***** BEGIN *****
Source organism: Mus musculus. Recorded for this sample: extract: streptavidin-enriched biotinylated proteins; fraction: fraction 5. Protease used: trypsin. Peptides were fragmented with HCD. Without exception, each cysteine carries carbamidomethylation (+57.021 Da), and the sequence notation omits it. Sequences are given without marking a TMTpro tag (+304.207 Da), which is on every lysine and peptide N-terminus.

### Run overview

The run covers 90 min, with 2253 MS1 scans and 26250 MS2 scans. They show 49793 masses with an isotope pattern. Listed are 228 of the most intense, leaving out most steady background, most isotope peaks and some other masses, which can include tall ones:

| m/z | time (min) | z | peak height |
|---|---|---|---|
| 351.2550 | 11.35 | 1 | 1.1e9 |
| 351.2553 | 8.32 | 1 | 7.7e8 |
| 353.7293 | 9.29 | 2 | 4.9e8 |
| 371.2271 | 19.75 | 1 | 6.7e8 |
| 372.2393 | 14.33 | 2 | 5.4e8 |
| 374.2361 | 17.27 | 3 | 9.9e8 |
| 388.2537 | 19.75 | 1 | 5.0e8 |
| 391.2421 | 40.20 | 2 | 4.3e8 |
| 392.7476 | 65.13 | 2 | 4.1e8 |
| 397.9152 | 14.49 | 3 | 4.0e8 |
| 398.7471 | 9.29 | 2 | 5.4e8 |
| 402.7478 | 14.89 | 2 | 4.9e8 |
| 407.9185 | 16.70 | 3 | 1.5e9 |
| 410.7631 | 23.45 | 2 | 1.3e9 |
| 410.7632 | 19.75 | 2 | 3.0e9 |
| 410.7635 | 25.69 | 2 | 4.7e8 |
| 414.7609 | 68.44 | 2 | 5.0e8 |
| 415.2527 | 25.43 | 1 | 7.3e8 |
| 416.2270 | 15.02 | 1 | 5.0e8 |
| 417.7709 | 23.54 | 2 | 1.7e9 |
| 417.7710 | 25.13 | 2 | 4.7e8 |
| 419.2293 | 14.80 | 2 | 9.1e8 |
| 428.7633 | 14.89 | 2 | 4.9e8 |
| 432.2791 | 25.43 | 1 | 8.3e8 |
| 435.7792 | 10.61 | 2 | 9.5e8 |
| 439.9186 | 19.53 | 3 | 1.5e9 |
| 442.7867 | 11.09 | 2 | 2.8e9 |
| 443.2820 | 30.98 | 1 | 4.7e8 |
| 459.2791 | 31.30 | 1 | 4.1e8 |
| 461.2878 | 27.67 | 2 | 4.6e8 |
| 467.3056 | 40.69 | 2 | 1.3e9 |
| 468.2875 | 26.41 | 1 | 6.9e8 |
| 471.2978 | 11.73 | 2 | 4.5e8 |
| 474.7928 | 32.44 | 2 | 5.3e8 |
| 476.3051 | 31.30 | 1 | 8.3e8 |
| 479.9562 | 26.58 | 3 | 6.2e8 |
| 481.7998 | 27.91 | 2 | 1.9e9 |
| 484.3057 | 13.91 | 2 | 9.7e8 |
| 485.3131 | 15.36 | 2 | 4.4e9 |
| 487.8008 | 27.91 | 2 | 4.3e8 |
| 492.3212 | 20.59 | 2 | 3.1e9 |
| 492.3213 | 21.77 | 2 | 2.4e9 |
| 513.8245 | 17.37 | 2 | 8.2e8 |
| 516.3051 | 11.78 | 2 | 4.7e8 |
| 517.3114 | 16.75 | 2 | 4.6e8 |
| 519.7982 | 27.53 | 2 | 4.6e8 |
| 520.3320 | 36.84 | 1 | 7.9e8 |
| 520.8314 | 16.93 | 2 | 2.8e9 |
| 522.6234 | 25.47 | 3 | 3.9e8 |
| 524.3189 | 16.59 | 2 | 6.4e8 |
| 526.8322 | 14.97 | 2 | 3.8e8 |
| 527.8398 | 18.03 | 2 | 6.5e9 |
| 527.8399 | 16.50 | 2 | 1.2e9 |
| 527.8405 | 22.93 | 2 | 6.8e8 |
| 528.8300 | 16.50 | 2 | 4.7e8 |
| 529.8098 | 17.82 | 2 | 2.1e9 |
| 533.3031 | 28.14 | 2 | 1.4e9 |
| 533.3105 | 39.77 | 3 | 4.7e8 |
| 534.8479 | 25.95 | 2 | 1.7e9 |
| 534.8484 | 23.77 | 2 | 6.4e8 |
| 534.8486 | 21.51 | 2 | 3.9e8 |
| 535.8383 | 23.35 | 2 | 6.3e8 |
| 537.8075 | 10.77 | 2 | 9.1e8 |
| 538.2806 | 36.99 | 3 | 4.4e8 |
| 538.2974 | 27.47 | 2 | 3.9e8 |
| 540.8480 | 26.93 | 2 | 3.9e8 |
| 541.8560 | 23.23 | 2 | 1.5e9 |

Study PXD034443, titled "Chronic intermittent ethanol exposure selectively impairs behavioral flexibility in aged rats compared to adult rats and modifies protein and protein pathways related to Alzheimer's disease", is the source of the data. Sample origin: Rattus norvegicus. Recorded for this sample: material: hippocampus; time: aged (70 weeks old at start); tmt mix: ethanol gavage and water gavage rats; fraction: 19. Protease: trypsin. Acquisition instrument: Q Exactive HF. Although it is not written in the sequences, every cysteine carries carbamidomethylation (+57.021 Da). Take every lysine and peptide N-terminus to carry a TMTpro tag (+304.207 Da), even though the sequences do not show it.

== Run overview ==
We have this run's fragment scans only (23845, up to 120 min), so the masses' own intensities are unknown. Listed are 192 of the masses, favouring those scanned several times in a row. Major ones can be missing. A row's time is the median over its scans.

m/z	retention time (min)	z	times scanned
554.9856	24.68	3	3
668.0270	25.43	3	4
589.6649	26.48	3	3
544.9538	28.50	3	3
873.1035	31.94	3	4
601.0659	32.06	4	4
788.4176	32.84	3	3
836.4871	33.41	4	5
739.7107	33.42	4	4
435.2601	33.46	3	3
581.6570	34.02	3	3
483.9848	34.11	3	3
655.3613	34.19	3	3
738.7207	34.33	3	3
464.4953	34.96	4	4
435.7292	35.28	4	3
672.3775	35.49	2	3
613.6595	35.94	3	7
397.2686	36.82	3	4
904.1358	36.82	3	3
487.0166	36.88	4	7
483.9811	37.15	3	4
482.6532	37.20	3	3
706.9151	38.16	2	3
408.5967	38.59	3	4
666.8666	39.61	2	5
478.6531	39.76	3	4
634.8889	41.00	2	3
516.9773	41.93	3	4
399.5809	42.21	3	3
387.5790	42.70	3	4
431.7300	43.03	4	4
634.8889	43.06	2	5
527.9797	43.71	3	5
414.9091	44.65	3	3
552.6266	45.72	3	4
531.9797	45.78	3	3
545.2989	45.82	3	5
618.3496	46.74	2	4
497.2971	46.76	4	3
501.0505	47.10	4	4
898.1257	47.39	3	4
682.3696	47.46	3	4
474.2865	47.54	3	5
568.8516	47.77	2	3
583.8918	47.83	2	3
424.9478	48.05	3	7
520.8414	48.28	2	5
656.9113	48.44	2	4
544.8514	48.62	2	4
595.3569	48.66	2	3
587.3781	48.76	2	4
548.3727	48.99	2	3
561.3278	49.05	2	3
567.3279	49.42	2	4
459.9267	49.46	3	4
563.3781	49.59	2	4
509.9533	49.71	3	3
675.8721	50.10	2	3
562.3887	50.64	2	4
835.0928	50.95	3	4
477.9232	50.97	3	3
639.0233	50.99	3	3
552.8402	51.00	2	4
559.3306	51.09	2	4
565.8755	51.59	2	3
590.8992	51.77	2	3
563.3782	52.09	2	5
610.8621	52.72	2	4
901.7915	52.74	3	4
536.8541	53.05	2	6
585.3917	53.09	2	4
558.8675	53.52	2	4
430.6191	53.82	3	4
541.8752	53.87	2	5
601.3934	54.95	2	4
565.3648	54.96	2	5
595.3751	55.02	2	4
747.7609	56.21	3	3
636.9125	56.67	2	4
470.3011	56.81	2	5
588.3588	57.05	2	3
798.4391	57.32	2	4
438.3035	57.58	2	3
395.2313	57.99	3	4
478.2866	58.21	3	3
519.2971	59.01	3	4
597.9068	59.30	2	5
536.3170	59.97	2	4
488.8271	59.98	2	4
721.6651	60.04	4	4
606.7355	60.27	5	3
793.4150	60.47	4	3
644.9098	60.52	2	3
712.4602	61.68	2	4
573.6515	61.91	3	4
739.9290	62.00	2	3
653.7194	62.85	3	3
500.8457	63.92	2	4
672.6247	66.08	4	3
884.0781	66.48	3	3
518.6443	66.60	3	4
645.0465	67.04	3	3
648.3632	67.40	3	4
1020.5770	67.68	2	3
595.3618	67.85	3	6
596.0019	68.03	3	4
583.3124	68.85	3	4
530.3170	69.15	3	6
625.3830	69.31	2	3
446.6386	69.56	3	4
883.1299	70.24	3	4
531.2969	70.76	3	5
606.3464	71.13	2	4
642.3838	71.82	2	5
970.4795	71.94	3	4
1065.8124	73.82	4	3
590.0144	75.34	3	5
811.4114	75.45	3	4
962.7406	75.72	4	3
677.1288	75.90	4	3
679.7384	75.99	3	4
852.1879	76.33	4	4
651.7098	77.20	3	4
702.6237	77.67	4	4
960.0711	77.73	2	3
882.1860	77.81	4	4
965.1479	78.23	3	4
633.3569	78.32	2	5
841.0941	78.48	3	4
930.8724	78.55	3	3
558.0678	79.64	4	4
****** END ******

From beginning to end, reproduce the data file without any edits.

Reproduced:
Source organism: Mus musculus. Recorded for this sample: extract: streptavidin-enriched biotinylated proteins; fraction: fraction 5. Protease used: trypsin. Peptides were fragmented with HCD. Without exception, each cysteine carries carbamidomethylation (+57.021 Da), and the sequence notation omits it. Sequences are given without marking a TMTpro tag (+304.207 Da), which is on every lysine and peptide N-terminus.

### Run overview

The run covers 90 min, with 2253 MS1 scans and 26250 MS2 scans. They show 49793 masses with an isotope pattern. Listed are 228 of the most intense, leaving out most steady background, most isotope peaks and some other masses, which can include tall ones:

| m/z | time (min) | z | peak height |
|---|---|---|---|
| 351.2550 | 11.35 | 1 | 1.1e9 |
| 351.2553 | 8.32 | 1 | 7.7e8 |
| 353.7293 | 9.29 | 2 | 4.9e8 |
| 371.2271 | 19.75 | 1 | 6.7e8 |
| 372.2393 | 14.33 | 2 | 5.4e8 |
| 374.2361 | 17.27 | 3 | 9.9e8 |
| 388.2537 | 19.75 | 1 | 5.0e8 |
| 391.2421 | 40.20 | 2 | 4.3e8 |
| 392.7476 | 65.13 | 2 | 4.1e8 |
| 397.9152 | 14.49 | 3 | 4.0e8 |
| 398.7471 | 9.29 | 2 | 5.4e8 |
| 402.7478 | 14.89 | 2 | 4.9e8 |
| 407.9185 | 16.70 | 3 | 1.5e9 |
| 410.7631 | 23.45 | 2 | 1.3e9 |
| 410.7632 | 19.75 | 2 | 3.0e9 |
| 410.7635 | 25.69 | 2 | 4.7e8 |
| 414.7609 | 68.44 | 2 | 5.0e8 |
| 415.2527 | 25.43 | 1 | 7.3e8 |
| 416.2270 | 15.02 | 1 | 5.0e8 |
| 417.7709 | 23.54 | 2 | 1.7e9 |
| 417.7710 | 25.13 | 2 | 4.7e8 |
| 419.2293 | 14.80 | 2 | 9.1e8 |
| 428.7633 | 14.89 | 2 | 4.9e8 |
| 432.2791 | 25.43 | 1 | 8.3e8 |
| 435.7792 | 10.61 | 2 | 9.5e8 |
| 439.9186 | 19.53 | 3 | 1.5e9 |
| 442.7867 | 11.09 | 2 | 2.8e9 |
| 443.2820 | 30.98 | 1 | 4.7e8 |
| 459.2791 | 31.30 | 1 | 4.1e8 |
| 461.2878 | 27.67 | 2 | 4.6e8 |
| 467.3056 | 40.69 | 2 | 1.3e9 |
| 468.2875 | 26.41 | 1 | 6.9e8 |
| 471.2978 | 11.73 | 2 | 4.5e8 |
| 474.7928 | 32.44 | 2 | 5.3e8 |
| 476.3051 | 31.30 | 1 | 8.3e8 |
| 479.9562 | 26.58 | 3 | 6.2e8 |
| 481.7998 | 27.91 | 2 | 1.9e9 |
| 484.3057 | 13.91 | 2 | 9.7e8 |
| 485.3131 | 15.36 | 2 | 4.4e9 |
| 487.8008 | 27.91 | 2 | 4.3e8 |
| 492.3212 | 20.59 | 2 | 3.1e9 |
| 492.3213 | 21.77 | 2 | 2.4e9 |
| 513.8245 | 17.37 | 2 | 8.2e8 |
| 516.3051 | 11.78 | 2 | 4.7e8 |
| 517.3114 | 16.75 | 2 | 4.6e8 |
| 519.7982 | 27.53 | 2 | 4.6e8 |
| 520.3320 | 36.84 | 1 | 7.9e8 |
| 520.8314 | 16.93 | 2 | 2.8e9 |
| 522.6234 | 25.47 | 3 | 3.9e8 |
| 524.3189 | 16.59 | 2 | 6.4e8 |
| 526.8322 | 14.97 | 2 | 3.8e8 |
| 527.8398 | 18.03 | 2 | 6.5e9 |
| 527.8399 | 16.50 | 2 | 1.2e9 |
| 527.8405 | 22.93 | 2 | 6.8e8 |
| 528.8300 | 16.50 | 2 | 4.7e8 |
| 529.8098 | 17.82 | 2 | 2.1e9 |
| 533.3031 | 28.14 | 2 | 1.4e9 |
| 533.3105 | 39.77 | 3 | 4.7e8 |
| 534.8479 | 25.95 | 2 | 1.7e9 |
| 534.8484 | 23.77 | 2 | 6.4e8 |
| 534.8486 | 21.51 | 2 | 3.9e8 |
| 535.8383 | 23.35 | 2 | 6.3e8 |
| 537.8075 | 10.77 | 2 | 9.1e8 |
| 538.2806 | 36.99 | 3 | 4.4e8 |
| 538.2974 | 27.47 | 2 | 3.9e8 |
| 540.8480 | 26.93 | 2 | 3.9e8 |
| 541.8560 | 23.23 | 2 | 1.5e9 |

Study PXD034443, titled "Chronic intermittent ethanol exposure selectively impairs behavioral flexibility in aged rats compared to adult rats and modifies protein and protein pathways related to Alzheimer's disease", is the source of the data. Sample origin: Rattus norvegicus. Recorded for this sample: material: hippocampus; time: aged (70 weeks old at start); tmt mix: ethanol gavage and water gavage rats; fraction: 19. Protease: trypsin. Acquisition instrument: Q Exactive HF. Although it is not written in the sequences, every cysteine carries carbamidomethylation (+57.021 Da). Take every lysine and peptide N-terminus to carry a TMTpro tag (+304.207 Da), even though the sequences do not show it.

== Run overview ==
We have this run's fragment scans only (23845, up to 120 min), so the masses' own intensities are unknown. Listed are 192 of the masses, favouring those scanned several times in a row. Major ones can be missing. A row's time is the median over its scans.

m/z	retention time (min)	z	times scanned
554.9856	24.68	3	3
668.0270	25.43	3	4
589.6649	26.48	3	3
544.9538	28.50	3	3
873.1035	31.94	3	4
601.0659	32.06	4	4
788.4176	32.84	3	3
836.4871	33.41	4	5
739.7107	33.42	4	4
435.2601	33.46	3	3
581.6570	34.02	3	3
483.9848	34.11	3	3
655.3613	34.19	3	3
738.7207	34.33	3	3
464.4953	34.96	4	4
435.7292	35.28	4	3
672.3775	35.49	2	3
613.6595	35.94	3	7
397.2686	36.82	3	4
904.1358	36.82	3	3
487.0166	36.88	4	7
483.9811	37.15	3	4
482.6532	37.20	3	3
706.9151	38.16	2	3
408.5967	38.59	3	4
666.8666	39.61	2	5
478.6531	39.76	3	4
634.8889	41.00	2	3
516.9773	41.93	3	4
399.5809	42.21	3	3
387.5790	42.70	3	4
431.7300	43.03	4	4
634.8889	43.06	2	5
527.9797	43.71	3	5
414.9091	44.65	3	3
552.6266	45.72	3	4
531.9797	45.78	3	3
545.2989	45.82	3	5
618.3496	46.74	2	4
497.2971	46.76	4	3
501.0505	47.10	4	4
898.1257	47.39	3	4
682.3696	47.46	3	4
474.2865	47.54	3	5
568.8516	47.77	2	3
583.8918	47.83	2	3
424.9478	48.05	3	7
520.8414	48.28	2	5
656.9113	48.44	2	4
544.8514	48.62	2	4
595.3569	48.66	2	3
587.3781	48.76	2	4
548.3727	48.99	2	3
561.3278	49.05	2	3
567.3279	49.42	2	4
459.9267	49.46	3	4
563.3781	49.59	2	4
509.9533	49.71	3	3
675.8721	50.10	2	3
562.3887	50.64	2	4
835.0928	50.95	3	4
477.9232	50.97	3	3
639.0233	50.99	3	3
552.8402	51.00	2	4
559.3306	51.09	2	4
565.8755	51.59	2	3
590.8992	51.77	2	3
563.3782	52.09	2	5
610.8621	52.72	2	4
901.7915	52.74	3	4
536.8541	53.05	2	6
585.3917	53.09	2	4
558.8675	53.52	2	4
430.6191	53.82	3	4
541.8752	53.87	2	5
601.3934	54.95	2	4
565.3648	54.96	2	5
595.3751	55.02	2	4
747.7609	56.21	3	3
636.9125	56.67	2	4
470.3011	56.81	2	5
588.3588	57.05	2	3
798.4391	57.32	2	4
438.3035	57.58	2	3
395.2313	57.99	3	4
478.2866	58.21	3	3
519.2971	59.01	3	4
597.9068	59.30	2	5
536.3170	59.97	2	4
488.8271	59.98	2	4
721.6651	60.04	4	4
606.7355	60.27	5	3
793.4150	60.47	4	3
644.9098	60.52	2	3
712.4602	61.68	2	4
573.6515	61.91	3	4
739.9290	62.00	2	3
653.7194	62.85	3	3
500.8457	63.92	2	4
672.6247	66.08	4	3
884.0781	66.48	3	3
518.6443	66.60	3	4
645.0465	67.04	3	3
648.3632	67.40	3	4
1020.5770	67.68	2	3
595.3618	67.85	3	6
596.0019	68.03	3	4
583.3124	68.85	3	4
530.3170	69.15	3	6
625.3830	69.31	2	3
446.6386	69.56	3	4
883.1299	70.24	3	4
531.2969	70.76	3	5
606.3464	71.13	2	4
642.3838	71.82	2	5
970.4795	71.94	3	4
1065.8124	73.82	4	3
590.0144	75.34	3	5
811.4114	75.45	3	4
962.7406	75.72	4	3
677.1288	75.90	4	3
679.7384	75.99	3	4
852.1879	76.33	4	4
651.7098	77.20	3	4
702.6237	77.67	4	4
960.0711	77.73	2	3
882.1860	77.81	4	4
965.1479	78.23	3	4
633.3569	78.32	2	5
841.0941	78.48	3	4
930.8724	78.55	3	3
558.0678	79.64	4	4